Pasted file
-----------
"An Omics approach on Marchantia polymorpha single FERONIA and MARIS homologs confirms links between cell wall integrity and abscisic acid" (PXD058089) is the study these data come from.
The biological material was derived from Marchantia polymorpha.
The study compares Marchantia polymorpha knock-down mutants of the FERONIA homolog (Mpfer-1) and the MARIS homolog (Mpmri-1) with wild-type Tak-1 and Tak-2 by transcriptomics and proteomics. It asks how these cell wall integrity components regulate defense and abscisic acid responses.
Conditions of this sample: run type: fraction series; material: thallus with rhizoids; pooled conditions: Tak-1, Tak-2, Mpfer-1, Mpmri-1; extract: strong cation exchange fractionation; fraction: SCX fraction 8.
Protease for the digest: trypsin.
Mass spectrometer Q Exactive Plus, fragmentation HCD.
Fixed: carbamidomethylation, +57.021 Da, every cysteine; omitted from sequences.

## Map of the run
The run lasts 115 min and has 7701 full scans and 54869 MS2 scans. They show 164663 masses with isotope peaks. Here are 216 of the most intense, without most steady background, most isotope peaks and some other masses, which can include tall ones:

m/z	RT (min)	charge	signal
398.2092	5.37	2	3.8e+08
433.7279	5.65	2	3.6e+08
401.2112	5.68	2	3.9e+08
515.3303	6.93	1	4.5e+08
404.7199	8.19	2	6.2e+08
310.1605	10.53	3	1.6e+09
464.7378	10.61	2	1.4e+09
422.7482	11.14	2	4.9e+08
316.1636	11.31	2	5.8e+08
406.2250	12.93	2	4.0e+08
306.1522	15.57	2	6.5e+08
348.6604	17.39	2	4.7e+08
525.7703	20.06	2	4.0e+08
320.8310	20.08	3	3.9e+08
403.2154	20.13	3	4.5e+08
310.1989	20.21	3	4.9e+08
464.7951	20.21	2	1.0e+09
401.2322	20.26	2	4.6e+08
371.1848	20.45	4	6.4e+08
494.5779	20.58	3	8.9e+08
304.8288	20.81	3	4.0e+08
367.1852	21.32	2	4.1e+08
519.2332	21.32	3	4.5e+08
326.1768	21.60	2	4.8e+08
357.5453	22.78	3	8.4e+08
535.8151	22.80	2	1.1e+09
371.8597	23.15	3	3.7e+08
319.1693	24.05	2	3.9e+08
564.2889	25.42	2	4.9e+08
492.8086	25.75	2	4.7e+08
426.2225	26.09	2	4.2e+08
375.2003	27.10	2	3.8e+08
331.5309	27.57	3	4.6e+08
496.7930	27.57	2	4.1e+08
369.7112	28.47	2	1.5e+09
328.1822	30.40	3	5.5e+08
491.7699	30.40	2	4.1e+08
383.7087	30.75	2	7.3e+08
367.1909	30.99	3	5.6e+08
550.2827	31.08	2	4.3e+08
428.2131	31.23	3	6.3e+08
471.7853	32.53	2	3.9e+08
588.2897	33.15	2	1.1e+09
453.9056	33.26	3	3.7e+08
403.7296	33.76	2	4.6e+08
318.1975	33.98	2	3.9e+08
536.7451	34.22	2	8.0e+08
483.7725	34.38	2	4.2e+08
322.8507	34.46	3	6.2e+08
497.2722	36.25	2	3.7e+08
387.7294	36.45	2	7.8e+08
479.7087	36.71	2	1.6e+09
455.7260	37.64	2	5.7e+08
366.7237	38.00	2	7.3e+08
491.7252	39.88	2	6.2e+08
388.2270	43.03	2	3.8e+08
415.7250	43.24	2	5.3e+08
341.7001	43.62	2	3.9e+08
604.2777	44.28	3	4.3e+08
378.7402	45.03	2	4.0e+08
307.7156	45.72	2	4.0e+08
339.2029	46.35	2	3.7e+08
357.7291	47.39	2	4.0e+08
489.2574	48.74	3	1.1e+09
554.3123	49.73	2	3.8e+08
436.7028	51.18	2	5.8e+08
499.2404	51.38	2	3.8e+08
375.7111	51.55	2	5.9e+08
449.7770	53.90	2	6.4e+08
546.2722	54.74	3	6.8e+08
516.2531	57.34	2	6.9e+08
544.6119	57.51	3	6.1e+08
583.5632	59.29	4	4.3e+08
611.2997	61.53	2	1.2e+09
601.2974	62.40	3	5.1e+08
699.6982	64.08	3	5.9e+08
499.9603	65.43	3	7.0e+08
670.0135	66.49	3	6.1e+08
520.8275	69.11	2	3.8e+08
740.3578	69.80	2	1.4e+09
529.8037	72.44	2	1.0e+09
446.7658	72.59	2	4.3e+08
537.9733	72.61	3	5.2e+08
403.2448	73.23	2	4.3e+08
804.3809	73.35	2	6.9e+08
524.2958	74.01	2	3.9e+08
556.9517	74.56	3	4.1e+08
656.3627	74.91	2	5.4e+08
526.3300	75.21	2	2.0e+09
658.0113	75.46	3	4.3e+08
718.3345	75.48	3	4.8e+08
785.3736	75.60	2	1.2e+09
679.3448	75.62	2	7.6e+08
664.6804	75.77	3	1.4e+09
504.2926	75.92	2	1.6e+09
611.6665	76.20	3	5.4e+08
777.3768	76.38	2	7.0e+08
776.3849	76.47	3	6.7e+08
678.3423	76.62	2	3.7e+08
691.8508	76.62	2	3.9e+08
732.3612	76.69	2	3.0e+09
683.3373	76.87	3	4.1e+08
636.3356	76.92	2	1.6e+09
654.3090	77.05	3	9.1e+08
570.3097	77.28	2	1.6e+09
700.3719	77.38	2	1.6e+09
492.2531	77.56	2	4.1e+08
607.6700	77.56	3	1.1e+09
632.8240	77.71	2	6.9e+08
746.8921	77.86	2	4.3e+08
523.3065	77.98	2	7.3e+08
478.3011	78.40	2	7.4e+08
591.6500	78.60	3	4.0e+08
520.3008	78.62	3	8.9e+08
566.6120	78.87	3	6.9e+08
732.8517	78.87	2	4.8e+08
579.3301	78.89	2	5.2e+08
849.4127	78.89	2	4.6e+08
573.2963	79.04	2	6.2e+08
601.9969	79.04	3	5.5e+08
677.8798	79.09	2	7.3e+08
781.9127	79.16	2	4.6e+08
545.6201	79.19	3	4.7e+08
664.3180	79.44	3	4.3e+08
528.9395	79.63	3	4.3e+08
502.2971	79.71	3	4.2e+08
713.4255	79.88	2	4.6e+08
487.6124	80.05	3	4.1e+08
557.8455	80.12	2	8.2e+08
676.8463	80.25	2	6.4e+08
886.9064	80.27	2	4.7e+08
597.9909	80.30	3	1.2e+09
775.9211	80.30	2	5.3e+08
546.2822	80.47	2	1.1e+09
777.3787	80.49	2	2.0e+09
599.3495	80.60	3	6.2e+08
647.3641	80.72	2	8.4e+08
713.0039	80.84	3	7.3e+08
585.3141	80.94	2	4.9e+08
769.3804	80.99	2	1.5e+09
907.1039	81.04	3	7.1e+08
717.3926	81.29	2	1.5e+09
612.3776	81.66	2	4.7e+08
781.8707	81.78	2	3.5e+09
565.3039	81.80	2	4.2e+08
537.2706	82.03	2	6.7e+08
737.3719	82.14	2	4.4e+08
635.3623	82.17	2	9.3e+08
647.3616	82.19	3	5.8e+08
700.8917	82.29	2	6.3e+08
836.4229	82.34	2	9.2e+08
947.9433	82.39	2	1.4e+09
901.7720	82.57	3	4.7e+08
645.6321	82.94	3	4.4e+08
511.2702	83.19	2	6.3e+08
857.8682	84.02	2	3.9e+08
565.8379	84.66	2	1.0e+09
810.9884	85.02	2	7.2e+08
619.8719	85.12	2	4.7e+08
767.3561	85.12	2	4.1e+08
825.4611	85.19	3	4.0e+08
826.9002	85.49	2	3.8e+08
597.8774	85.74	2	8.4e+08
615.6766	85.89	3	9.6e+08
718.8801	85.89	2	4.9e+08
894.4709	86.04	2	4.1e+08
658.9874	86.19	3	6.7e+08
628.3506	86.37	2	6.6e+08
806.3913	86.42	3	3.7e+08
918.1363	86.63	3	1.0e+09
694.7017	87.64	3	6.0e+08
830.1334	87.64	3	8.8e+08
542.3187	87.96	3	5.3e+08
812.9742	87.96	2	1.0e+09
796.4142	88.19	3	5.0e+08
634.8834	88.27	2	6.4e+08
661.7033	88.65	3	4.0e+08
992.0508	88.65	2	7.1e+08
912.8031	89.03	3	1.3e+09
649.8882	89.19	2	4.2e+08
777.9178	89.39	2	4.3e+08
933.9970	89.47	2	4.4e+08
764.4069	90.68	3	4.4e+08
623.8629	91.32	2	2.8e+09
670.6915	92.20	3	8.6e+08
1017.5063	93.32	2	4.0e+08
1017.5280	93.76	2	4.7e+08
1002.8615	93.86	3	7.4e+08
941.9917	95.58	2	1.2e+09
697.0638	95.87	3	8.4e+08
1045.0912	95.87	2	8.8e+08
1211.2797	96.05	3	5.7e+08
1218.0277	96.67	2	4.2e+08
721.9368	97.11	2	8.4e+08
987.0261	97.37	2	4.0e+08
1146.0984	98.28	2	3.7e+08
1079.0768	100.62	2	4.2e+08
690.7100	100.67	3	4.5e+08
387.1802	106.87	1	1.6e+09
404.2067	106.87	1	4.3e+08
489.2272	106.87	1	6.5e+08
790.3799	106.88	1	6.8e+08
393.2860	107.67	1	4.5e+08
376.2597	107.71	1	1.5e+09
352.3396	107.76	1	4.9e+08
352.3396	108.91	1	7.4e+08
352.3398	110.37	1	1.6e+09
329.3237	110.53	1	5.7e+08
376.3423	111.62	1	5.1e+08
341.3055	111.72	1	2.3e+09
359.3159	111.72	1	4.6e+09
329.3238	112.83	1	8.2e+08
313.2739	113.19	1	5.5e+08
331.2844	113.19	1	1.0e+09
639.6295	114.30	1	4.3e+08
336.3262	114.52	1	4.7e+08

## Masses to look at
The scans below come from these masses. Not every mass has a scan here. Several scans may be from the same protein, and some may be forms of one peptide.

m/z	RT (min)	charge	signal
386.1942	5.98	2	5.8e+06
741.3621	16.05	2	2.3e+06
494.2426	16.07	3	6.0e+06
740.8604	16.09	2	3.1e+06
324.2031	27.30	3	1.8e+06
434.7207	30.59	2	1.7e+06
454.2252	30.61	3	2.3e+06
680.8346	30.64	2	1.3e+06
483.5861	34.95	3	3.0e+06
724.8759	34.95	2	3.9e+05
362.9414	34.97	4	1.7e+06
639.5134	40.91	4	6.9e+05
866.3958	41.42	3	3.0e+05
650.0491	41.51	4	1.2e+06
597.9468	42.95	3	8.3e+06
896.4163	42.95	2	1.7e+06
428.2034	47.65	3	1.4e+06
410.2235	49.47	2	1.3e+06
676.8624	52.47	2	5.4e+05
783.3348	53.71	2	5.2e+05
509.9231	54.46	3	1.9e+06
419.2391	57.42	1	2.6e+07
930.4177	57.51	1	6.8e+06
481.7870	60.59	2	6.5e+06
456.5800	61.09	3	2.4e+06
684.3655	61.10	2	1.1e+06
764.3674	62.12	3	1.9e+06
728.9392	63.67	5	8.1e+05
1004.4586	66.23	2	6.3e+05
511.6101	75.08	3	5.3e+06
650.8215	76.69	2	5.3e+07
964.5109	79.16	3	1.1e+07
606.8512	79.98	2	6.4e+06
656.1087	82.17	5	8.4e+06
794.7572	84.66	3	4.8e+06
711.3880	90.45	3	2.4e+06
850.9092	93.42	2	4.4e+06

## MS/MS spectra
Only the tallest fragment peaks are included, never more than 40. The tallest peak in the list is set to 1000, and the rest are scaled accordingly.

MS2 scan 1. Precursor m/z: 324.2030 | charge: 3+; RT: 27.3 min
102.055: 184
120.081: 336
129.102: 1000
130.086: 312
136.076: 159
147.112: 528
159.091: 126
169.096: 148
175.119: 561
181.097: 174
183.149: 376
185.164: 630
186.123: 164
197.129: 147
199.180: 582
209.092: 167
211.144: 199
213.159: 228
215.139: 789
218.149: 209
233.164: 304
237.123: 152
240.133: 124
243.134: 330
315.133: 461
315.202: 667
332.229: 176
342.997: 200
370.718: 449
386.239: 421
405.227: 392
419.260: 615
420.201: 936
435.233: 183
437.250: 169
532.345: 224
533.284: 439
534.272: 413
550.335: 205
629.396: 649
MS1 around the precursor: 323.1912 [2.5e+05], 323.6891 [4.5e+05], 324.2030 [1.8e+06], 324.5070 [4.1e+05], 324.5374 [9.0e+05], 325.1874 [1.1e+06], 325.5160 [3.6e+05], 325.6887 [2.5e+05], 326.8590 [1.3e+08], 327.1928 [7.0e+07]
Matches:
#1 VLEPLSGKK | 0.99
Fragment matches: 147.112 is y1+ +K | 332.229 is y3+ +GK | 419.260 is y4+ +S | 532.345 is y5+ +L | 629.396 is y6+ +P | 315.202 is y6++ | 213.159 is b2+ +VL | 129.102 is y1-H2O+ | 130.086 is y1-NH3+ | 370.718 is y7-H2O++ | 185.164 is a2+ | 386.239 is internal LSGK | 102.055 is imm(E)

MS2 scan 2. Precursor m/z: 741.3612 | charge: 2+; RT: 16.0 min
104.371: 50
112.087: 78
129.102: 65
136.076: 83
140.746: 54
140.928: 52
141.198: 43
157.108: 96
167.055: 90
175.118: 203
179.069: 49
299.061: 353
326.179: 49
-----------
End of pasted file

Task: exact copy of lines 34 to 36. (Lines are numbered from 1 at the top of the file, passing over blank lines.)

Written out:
326.1768	21.60	2	4.8e+08
357.5453	22.78	3	8.4e+08
535.8151	22.80	2	1.1e+09